Bridging the gap
Charles Darwin, Lord Byron, Sir Walter Scott and David Livingstone are just four of the famous historical figures whose stories will be brought to life with interactive technology.
Visitors will be able to see a recreation of the fireplace in Albemarle Street where John Murray II famously burned the memoirs of Lord Byron, or the letter in which Darwin pitched the idea for The Origin of Species, and a drawing by David Livingstone (pictured) as he camped in the rain on the southern edge of Lake Nyassa (now Lake Malawi).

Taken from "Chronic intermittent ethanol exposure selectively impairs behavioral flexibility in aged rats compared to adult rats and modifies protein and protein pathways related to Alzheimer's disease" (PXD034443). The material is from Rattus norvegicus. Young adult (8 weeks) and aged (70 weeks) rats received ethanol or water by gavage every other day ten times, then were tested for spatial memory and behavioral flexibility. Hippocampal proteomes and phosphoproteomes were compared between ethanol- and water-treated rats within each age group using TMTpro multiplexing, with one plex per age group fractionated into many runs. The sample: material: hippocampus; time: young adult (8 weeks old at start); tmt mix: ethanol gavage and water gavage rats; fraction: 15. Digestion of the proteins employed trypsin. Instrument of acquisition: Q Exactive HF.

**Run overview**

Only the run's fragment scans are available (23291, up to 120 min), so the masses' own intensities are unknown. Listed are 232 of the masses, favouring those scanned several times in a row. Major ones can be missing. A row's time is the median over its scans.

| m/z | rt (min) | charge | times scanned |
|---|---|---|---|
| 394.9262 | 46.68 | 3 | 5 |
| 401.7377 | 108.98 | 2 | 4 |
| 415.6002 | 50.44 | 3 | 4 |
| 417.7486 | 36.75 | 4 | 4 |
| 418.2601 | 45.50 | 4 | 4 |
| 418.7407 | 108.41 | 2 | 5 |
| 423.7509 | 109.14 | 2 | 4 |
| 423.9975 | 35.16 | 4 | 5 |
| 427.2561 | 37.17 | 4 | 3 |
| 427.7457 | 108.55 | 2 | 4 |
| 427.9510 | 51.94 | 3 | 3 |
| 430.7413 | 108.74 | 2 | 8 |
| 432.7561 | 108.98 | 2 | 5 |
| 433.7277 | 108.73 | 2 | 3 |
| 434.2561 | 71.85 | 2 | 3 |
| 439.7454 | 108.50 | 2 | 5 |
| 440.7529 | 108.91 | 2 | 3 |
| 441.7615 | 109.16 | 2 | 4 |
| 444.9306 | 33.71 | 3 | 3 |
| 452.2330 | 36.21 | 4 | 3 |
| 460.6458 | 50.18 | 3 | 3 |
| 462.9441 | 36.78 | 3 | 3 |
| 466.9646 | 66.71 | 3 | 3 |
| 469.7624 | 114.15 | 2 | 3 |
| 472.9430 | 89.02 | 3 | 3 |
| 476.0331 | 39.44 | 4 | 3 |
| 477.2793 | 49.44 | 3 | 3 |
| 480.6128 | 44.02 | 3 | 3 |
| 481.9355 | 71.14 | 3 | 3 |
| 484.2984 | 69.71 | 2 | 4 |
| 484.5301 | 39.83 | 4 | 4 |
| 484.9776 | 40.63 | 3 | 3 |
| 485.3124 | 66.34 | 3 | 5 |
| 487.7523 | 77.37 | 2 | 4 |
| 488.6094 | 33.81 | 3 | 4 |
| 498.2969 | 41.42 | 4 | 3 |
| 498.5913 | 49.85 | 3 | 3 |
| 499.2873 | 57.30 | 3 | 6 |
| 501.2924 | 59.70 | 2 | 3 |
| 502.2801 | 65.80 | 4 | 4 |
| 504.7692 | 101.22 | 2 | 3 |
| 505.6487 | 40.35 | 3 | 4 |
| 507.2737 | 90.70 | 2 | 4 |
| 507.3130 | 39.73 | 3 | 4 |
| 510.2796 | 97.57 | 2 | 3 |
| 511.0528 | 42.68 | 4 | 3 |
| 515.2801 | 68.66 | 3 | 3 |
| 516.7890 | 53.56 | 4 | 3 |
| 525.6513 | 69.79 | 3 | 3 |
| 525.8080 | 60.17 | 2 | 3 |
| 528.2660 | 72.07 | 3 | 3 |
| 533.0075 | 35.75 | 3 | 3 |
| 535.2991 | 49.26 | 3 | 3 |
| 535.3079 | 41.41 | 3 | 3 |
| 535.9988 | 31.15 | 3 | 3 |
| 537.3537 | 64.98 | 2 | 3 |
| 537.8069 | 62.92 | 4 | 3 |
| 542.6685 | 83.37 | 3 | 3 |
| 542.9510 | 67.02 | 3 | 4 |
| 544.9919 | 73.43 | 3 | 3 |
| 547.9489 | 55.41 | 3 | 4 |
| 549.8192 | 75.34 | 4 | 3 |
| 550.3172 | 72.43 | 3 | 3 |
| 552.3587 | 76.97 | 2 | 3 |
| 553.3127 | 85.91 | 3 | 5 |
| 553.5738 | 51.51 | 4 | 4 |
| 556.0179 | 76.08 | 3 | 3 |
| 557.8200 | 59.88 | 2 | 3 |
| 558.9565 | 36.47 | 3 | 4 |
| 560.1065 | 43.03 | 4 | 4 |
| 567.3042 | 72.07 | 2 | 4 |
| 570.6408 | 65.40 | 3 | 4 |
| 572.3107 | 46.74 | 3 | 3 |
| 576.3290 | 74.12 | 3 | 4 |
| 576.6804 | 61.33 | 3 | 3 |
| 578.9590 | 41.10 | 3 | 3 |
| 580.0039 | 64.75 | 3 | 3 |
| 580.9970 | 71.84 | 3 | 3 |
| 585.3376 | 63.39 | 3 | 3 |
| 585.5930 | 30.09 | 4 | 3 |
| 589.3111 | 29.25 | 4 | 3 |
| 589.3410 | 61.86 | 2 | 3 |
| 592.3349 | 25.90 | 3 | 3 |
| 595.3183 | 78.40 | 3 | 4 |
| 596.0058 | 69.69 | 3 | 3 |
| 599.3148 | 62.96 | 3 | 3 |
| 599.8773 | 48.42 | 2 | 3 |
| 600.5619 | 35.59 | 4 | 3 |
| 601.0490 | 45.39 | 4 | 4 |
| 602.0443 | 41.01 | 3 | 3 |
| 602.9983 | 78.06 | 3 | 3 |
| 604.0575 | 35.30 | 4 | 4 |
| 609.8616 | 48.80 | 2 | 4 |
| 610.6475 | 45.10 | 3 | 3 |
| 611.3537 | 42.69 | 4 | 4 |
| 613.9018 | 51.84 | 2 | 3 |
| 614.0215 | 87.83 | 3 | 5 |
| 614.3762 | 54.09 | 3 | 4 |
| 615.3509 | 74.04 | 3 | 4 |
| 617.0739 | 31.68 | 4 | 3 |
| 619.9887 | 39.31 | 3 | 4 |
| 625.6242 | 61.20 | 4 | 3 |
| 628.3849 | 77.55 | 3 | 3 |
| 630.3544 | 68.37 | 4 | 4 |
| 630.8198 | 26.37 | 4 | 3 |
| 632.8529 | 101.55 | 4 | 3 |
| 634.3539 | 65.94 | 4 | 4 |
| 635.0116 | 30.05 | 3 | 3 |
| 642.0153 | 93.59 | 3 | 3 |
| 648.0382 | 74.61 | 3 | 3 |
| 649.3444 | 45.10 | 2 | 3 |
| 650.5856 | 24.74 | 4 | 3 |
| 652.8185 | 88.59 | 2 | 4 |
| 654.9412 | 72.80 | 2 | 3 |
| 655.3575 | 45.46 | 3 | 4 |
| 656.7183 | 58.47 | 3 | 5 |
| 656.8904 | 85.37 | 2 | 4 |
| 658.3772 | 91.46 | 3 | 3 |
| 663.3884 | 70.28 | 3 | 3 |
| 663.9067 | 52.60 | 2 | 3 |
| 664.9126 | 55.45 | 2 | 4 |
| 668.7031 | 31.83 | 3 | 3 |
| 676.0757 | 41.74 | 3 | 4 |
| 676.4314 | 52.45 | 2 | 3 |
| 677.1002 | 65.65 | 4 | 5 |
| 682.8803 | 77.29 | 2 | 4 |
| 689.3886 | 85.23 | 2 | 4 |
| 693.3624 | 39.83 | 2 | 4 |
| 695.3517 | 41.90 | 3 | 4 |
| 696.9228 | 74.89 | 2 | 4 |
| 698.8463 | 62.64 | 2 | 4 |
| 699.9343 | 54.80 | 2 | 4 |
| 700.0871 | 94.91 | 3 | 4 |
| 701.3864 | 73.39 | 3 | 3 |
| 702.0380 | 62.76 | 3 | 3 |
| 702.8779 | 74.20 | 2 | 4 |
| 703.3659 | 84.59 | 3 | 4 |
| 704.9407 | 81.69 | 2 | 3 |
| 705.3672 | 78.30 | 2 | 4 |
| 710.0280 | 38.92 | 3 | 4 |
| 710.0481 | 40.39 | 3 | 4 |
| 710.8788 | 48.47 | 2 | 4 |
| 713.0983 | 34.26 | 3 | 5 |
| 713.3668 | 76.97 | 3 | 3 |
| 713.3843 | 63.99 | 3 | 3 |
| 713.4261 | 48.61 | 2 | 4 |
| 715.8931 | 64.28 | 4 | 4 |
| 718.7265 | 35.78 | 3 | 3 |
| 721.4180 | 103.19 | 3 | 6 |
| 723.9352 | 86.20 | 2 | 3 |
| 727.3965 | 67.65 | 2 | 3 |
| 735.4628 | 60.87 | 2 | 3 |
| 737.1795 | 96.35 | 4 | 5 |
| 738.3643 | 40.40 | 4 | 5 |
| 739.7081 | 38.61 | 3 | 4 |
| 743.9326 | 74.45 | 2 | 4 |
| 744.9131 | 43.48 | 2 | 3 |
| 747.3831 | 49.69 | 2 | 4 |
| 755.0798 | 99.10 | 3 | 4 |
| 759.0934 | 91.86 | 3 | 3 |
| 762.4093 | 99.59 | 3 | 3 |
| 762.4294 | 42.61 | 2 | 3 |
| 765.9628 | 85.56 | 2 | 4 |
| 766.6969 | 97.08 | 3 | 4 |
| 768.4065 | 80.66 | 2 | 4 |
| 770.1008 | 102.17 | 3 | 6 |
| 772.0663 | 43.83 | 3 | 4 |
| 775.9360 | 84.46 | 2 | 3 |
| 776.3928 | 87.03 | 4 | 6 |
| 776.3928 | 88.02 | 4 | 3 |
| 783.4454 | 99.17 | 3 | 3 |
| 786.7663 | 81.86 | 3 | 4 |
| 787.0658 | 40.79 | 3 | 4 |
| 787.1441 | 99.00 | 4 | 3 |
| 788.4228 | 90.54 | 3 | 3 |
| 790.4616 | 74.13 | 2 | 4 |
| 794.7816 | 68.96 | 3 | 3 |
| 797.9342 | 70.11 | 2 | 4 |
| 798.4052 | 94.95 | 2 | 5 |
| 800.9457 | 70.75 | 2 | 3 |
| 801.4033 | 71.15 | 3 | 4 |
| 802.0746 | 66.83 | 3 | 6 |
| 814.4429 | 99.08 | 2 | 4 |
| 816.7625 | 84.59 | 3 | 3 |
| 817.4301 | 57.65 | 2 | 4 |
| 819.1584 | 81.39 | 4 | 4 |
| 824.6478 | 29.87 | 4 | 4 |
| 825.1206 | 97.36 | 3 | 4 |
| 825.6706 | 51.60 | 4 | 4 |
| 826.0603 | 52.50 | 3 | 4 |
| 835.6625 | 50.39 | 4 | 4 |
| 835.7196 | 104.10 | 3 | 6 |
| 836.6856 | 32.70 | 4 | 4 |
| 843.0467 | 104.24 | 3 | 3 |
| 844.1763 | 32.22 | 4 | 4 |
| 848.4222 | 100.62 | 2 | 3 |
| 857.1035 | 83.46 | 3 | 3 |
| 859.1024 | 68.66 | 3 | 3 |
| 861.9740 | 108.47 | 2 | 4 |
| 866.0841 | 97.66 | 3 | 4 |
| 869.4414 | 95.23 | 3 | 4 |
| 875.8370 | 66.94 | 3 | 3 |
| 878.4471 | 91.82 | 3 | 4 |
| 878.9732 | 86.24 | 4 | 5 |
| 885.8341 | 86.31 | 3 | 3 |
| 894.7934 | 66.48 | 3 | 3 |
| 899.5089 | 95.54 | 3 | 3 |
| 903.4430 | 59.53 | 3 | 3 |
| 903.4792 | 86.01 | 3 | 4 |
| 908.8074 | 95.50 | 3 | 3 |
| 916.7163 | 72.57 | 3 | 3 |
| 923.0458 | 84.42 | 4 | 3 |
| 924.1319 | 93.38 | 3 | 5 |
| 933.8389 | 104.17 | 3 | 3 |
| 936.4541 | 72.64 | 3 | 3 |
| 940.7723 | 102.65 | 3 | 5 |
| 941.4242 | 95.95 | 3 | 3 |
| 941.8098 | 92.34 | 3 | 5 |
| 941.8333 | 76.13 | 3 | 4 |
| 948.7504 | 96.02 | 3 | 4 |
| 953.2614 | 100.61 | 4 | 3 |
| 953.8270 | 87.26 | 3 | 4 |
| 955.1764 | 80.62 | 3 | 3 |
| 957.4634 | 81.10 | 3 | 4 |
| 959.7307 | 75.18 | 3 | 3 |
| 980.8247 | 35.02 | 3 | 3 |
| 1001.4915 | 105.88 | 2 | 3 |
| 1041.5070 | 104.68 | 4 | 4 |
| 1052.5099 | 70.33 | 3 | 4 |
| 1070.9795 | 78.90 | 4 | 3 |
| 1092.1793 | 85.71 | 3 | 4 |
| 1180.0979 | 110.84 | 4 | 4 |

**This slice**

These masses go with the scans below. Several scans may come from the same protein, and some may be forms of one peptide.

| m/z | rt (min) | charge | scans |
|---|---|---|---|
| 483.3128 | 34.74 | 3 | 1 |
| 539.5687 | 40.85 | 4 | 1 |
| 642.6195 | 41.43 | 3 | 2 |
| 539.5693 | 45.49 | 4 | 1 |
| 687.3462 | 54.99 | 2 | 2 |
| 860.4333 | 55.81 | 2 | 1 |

The John Murray Archive has received significant funding from the Scottish Executive and the Heritage Lottery Fund. The library is continuing its fundraising campaign for the remaining pound;5 million required to complete the purchase.
Nat Edwards, the John Murray Archive project manager, said: "The exhibition uses display technology that has never before been used in a library or archival exhibition. We have turned reading letters into an exciting, interactive experience and bridged the gap between the very best ideas of the 19th century and the very best ideas of the 21st."
The National Library has also published a book to tie in with the exhibition. Ideas that Shaped the World: An Introduction to the John Murray Archive, edited by David McClay and with a foreword by Magnus Linklater, offers a fascinating glimpse into the political, social and intellectual life of the firm's heyday through correspondence between authors and publisher.